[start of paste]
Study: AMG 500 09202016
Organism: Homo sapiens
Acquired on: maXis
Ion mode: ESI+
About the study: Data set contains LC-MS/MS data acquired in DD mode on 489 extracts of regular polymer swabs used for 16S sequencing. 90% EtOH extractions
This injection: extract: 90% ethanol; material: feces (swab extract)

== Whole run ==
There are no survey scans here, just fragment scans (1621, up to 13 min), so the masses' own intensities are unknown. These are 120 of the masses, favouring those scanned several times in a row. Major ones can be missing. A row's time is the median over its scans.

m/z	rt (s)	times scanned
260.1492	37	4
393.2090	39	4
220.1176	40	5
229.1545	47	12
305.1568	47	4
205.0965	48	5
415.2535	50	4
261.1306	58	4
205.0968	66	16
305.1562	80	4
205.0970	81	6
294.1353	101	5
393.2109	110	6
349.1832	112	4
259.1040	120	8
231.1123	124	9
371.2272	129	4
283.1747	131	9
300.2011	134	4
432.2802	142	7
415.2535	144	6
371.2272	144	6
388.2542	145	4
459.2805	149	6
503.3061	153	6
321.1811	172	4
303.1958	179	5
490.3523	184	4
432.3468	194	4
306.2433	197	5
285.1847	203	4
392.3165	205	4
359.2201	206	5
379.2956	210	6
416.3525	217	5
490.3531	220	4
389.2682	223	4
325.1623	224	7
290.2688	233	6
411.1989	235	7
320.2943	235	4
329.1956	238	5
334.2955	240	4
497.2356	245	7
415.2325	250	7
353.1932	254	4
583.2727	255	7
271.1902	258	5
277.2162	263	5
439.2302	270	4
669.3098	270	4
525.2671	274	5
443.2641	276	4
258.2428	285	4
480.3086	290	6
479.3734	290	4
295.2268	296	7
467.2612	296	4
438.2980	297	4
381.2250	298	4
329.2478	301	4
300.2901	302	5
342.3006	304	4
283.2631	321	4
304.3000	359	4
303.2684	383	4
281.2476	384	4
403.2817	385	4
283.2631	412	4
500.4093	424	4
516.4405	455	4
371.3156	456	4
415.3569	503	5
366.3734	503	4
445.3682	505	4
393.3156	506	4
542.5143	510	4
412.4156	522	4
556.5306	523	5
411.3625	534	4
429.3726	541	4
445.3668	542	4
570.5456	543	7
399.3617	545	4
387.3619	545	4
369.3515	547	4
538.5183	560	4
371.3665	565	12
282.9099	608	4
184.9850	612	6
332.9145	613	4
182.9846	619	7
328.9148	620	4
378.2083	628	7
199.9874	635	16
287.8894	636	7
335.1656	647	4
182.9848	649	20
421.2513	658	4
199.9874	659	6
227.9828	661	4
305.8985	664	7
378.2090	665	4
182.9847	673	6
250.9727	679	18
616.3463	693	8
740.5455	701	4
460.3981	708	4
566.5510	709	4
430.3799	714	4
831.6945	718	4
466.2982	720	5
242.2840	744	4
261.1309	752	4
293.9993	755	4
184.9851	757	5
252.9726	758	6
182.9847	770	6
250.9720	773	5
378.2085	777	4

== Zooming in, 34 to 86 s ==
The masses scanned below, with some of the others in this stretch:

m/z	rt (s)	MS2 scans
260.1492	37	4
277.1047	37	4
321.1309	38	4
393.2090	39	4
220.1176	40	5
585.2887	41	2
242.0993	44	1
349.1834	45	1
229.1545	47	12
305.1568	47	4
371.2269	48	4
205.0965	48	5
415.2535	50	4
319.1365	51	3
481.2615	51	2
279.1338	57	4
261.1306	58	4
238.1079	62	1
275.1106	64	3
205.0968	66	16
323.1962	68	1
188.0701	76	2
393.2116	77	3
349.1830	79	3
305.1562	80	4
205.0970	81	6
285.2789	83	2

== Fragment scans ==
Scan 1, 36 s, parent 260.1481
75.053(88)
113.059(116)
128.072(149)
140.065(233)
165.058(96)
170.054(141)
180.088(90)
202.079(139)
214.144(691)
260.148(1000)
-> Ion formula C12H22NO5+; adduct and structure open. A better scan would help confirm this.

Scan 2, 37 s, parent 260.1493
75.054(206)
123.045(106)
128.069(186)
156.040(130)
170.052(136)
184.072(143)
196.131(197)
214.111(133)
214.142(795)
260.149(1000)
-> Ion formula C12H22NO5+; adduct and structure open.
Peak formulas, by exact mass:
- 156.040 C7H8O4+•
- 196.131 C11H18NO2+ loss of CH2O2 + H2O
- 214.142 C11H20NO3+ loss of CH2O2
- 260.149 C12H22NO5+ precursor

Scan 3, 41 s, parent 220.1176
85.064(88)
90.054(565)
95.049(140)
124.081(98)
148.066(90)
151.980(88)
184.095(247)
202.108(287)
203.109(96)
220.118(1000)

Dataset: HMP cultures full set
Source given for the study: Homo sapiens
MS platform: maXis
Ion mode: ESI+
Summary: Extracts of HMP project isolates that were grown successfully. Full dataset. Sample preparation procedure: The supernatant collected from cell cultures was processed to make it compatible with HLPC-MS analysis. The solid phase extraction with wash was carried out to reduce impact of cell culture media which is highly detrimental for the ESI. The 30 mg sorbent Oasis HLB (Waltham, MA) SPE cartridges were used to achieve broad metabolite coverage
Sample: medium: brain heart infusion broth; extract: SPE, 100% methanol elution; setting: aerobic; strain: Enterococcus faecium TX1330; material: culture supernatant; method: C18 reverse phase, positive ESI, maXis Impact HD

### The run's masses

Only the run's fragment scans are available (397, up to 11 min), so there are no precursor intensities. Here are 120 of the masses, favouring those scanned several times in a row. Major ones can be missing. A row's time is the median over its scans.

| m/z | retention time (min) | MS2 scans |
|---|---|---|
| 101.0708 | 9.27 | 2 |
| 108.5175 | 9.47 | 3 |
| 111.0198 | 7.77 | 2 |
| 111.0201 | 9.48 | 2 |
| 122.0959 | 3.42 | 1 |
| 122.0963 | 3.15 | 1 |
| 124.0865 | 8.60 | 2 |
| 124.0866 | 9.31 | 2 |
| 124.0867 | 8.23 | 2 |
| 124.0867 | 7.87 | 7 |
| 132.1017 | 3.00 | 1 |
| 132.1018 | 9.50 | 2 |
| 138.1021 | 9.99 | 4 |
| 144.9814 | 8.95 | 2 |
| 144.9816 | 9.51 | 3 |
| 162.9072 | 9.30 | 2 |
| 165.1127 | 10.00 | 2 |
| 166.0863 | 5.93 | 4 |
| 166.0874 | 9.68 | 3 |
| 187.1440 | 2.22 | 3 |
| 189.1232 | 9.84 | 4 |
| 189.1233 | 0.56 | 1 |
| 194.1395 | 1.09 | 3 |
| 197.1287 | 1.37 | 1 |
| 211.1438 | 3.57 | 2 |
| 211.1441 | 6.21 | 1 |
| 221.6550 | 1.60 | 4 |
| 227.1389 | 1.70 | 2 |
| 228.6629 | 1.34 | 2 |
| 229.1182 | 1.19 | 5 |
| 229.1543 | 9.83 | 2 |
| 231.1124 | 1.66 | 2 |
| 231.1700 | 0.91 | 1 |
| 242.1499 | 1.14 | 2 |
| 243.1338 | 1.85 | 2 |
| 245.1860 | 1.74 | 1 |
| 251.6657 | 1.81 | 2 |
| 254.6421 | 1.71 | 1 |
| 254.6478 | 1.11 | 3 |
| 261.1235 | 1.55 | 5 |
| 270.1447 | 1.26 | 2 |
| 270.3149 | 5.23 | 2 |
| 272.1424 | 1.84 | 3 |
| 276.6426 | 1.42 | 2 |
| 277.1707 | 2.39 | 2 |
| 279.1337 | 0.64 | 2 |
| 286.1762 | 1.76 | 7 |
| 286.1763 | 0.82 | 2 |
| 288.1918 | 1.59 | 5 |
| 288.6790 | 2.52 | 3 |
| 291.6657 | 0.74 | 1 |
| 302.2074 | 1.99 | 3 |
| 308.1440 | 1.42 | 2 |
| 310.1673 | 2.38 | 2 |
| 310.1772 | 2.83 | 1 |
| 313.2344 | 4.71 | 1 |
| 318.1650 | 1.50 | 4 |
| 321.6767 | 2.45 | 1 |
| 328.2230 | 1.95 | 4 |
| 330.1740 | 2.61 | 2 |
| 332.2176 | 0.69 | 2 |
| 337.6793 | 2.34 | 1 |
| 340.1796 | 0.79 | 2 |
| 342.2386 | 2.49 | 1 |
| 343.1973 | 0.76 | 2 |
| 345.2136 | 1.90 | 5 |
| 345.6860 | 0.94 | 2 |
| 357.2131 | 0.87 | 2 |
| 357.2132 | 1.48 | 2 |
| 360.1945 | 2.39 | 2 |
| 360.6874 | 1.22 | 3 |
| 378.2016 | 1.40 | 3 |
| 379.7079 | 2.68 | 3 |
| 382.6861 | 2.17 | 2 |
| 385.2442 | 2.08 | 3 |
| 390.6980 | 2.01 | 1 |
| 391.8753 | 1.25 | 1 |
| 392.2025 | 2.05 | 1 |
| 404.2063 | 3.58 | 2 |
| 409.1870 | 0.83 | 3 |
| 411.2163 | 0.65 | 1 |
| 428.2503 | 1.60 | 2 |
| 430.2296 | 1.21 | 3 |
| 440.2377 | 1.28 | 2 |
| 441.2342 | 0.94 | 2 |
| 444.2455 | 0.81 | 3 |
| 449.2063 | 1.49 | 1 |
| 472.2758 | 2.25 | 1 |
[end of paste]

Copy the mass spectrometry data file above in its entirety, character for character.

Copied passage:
Study: AMG 500 09202016
Organism: Homo sapiens
Acquired on: maXis
Ion mode: ESI+
About the study: Data set contains LC-MS/MS data acquired in DD mode on 489 extracts of regular polymer swabs used for 16S sequencing. 90% EtOH extractions
This injection: extract: 90% ethanol; material: feces (swab extract)

== Whole run ==
There are no survey scans here, just fragment scans (1621, up to 13 min), so the masses' own intensities are unknown. These are 120 of the masses, favouring those scanned several times in a row. Major ones can be missing. A row's time is the median over its scans.

m/z	rt (s)	times scanned
260.1492	37	4
393.2090	39	4
220.1176	40	5
229.1545	47	12
305.1568	47	4
205.0965	48	5
415.2535	50	4
261.1306	58	4
205.0968	66	16
305.1562	80	4
205.0970	81	6
294.1353	101	5
393.2109	110	6
349.1832	112	4
259.1040	120	8
231.1123	124	9
371.2272	129	4
283.1747	131	9
300.2011	134	4
432.2802	142	7
415.2535	144	6
371.2272	144	6
388.2542	145	4
459.2805	149	6
503.3061	153	6
321.1811	172	4
303.1958	179	5
490.3523	184	4
432.3468	194	4
306.2433	197	5
285.1847	203	4
392.3165	205	4
359.2201	206	5
379.2956	210	6
416.3525	217	5
490.3531	220	4
389.2682	223	4
325.1623	224	7
290.2688	233	6
411.1989	235	7
320.2943	235	4
329.1956	238	5
334.2955	240	4
497.2356	245	7
415.2325	250	7
353.1932	254	4
583.2727	255	7
271.1902	258	5
277.2162	263	5
439.2302	270	4
669.3098	270	4
525.2671	274	5
443.2641	276	4
258.2428	285	4
480.3086	290	6
479.3734	290	4
295.2268	296	7
467.2612	296	4
438.2980	297	4
381.2250	298	4
329.2478	301	4
300.2901	302	5
342.3006	304	4
283.2631	321	4
304.3000	359	4
303.2684	383	4
281.2476	384	4
403.2817	385	4
283.2631	412	4
500.4093	424	4
516.4405	455	4
371.3156	456	4
415.3569	503	5
366.3734	503	4
445.3682	505	4
393.3156	506	4
542.5143	510	4
412.4156	522	4
556.5306	523	5
411.3625	534	4
429.3726	541	4
445.3668	542	4
570.5456	543	7
399.3617	545	4
387.3619	545	4
369.3515	547	4
538.5183	560	4
371.3665	565	12
282.9099	608	4
184.9850	612	6
332.9145	613	4
182.9846	619	7
328.9148	620	4
378.2083	628	7
199.9874	635	16
287.8894	636	7
335.1656	647	4
182.9848	649	20
421.2513	658	4
199.9874	659	6
227.9828	661	4
305.8985	664	7
378.2090	665	4
182.9847	673	6
250.9727	679	18
616.3463	693	8
740.5455	701	4
460.3981	708	4
566.5510	709	4
430.3799	714	4
831.6945	718	4
466.2982	720	5
242.2840	744	4
261.1309	752	4
293.9993	755	4
184.9851	757	5
252.9726	758	6
182.9847	770	6
250.9720	773	5
378.2085	777	4

== Zooming in, 34 to 86 s ==
The masses scanned below, with some of the others in this stretch:

m/z	rt (s)	MS2 scans
260.1492	37	4
277.1047	37	4
321.1309	38	4
393.2090	39	4
220.1176	40	5
585.2887	41	2
242.0993	44	1
349.1834	45	1
229.1545	47	12
305.1568	47	4
371.2269	48	4
205.0965	48	5
415.2535	50	4
319.1365	51	3
481.2615	51	2
279.1338	57	4
261.1306	58	4
238.1079	62	1
275.1106	64	3
205.0968	66	16
323.1962	68	1
188.0701	76	2
393.2116	77	3
349.1830	79	3
305.1562	80	4
205.0970	81	6
285.2789	83	2

== Fragment scans ==
Scan 1, 36 s, parent 260.1481
75.053(88)
113.059(116)
128.072(149)
140.065(233)
165.058(96)
170.054(141)
180.088(90)
202.079(139)
214.144(691)
260.148(1000)
-> Ion formula C12H22NO5+; adduct and structure open. A better scan would help confirm this.

Scan 2, 37 s, parent 260.1493
75.054(206)
123.045(106)
128.069(186)
156.040(130)
170.052(136)
184.072(143)
196.131(197)
214.111(133)
214.142(795)
260.149(1000)
-> Ion formula C12H22NO5+; adduct and structure open.
Peak formulas, by exact mass:
- 156.040 C7H8O4+•
- 196.131 C11H18NO2+ loss of CH2O2 + H2O
- 214.142 C11H20NO3+ loss of CH2O2
- 260.149 C12H22NO5+ precursor

Scan 3, 41 s, parent 220.1176
85.064(88)
90.054(565)
95.049(140)
124.081(98)
148.066(90)
151.980(88)
184.095(247)
202.108(287)
203.109(96)
220.118(1000)

Dataset: HMP cultures full set
Source given for the study: Homo sapiens
MS platform: maXis
Ion mode: ESI+
Summary: Extracts of HMP project isolates that were grown successfully. Full dataset. Sample preparation procedure: The supernatant collected from cell cultures was processed to make it compatible with HLPC-MS analysis. The solid phase extraction with wash was carried out to reduce impact of cell culture media which is highly detrimental for the ESI. The 30 mg sorbent Oasis HLB (Waltham, MA) SPE cartridges were used to achieve broad metabolite coverage
Sample: medium: brain heart infusion broth; extract: SPE, 100% methanol elution; setting: aerobic; strain: Enterococcus faecium TX1330; material: culture supernatant; method: C18 reverse phase, positive ESI, maXis Impact HD

### The run's masses

Only the run's fragment scans are available (397, up to 11 min), so there are no precursor intensities. Here are 120 of the masses, favouring those scanned several times in a row. Major ones can be missing. A row's time is the median over its scans.

| m/z | retention time (min) | MS2 scans |
|---|---|---|
| 101.0708 | 9.27 | 2 |
| 108.5175 | 9.47 | 3 |
| 111.0198 | 7.77 | 2 |
| 111.0201 | 9.48 | 2 |
| 122.0959 | 3.42 | 1 |
| 122.0963 | 3.15 | 1 |
| 124.0865 | 8.60 | 2 |
| 124.0866 | 9.31 | 2 |
| 124.0867 | 8.23 | 2 |
| 124.0867 | 7.87 | 7 |
| 132.1017 | 3.00 | 1 |
| 132.1018 | 9.50 | 2 |
| 138.1021 | 9.99 | 4 |
| 144.9814 | 8.95 | 2 |
| 144.9816 | 9.51 | 3 |
| 162.9072 | 9.30 | 2 |
| 165.1127 | 10.00 | 2 |
| 166.0863 | 5.93 | 4 |
| 166.0874 | 9.68 | 3 |
| 187.1440 | 2.22 | 3 |
| 189.1232 | 9.84 | 4 |
| 189.1233 | 0.56 | 1 |
| 194.1395 | 1.09 | 3 |
| 197.1287 | 1.37 | 1 |
| 211.1438 | 3.57 | 2 |
| 211.1441 | 6.21 | 1 |
| 221.6550 | 1.60 | 4 |
| 227.1389 | 1.70 | 2 |
| 228.6629 | 1.34 | 2 |
| 229.1182 | 1.19 | 5 |
| 229.1543 | 9.83 | 2 |
| 231.1124 | 1.66 | 2 |
| 231.1700 | 0.91 | 1 |
| 242.1499 | 1.14 | 2 |
| 243.1338 | 1.85 | 2 |
| 245.1860 | 1.74 | 1 |
| 251.6657 | 1.81 | 2 |
| 254.6421 | 1.71 | 1 |
| 254.6478 | 1.11 | 3 |
| 261.1235 | 1.55 | 5 |
| 270.1447 | 1.26 | 2 |
| 270.3149 | 5.23 | 2 |
| 272.1424 | 1.84 | 3 |
| 276.6426 | 1.42 | 2 |
| 277.1707 | 2.39 | 2 |
| 279.1337 | 0.64 | 2 |
| 286.1762 | 1.76 | 7 |
| 286.1763 | 0.82 | 2 |
| 288.1918 | 1.59 | 5 |
| 288.6790 | 2.52 | 3 |
| 291.6657 | 0.74 | 1 |
| 302.2074 | 1.99 | 3 |
| 308.1440 | 1.42 | 2 |
| 310.1673 | 2.38 | 2 |
| 310.1772 | 2.83 | 1 |
| 313.2344 | 4.71 | 1 |
| 318.1650 | 1.50 | 4 |
| 321.6767 | 2.45 | 1 |
| 328.2230 | 1.95 | 4 |
| 330.1740 | 2.61 | 2 |
| 332.2176 | 0.69 | 2 |
| 337.6793 | 2.34 | 1 |
| 340.1796 | 0.79 | 2 |
| 342.2386 | 2.49 | 1 |
| 343.1973 | 0.76 | 2 |
| 345.2136 | 1.90 | 5 |
| 345.6860 | 0.94 | 2 |
| 357.2131 | 0.87 | 2 |
| 357.2132 | 1.48 | 2 |
| 360.1945 | 2.39 | 2 |
| 360.6874 | 1.22 | 3 |
| 378.2016 | 1.40 | 3 |
| 379.7079 | 2.68 | 3 |
| 382.6861 | 2.17 | 2 |
| 385.2442 | 2.08 | 3 |
| 390.6980 | 2.01 | 1 |
| 391.8753 | 1.25 | 1 |
| 392.2025 | 2.05 | 1 |
| 404.2063 | 3.58 | 2 |
| 409.1870 | 0.83 | 3 |
| 411.2163 | 0.65 | 1 |
| 428.2503 | 1.60 | 2 |
| 430.2296 | 1.21 | 3 |
| 440.2377 | 1.28 | 2 |
| 441.2342 | 0.94 | 2 |
| 444.2455 | 0.81 | 3 |
| 449.2063 | 1.49 | 1 |
| 472.2758 | 2.25 | 1 |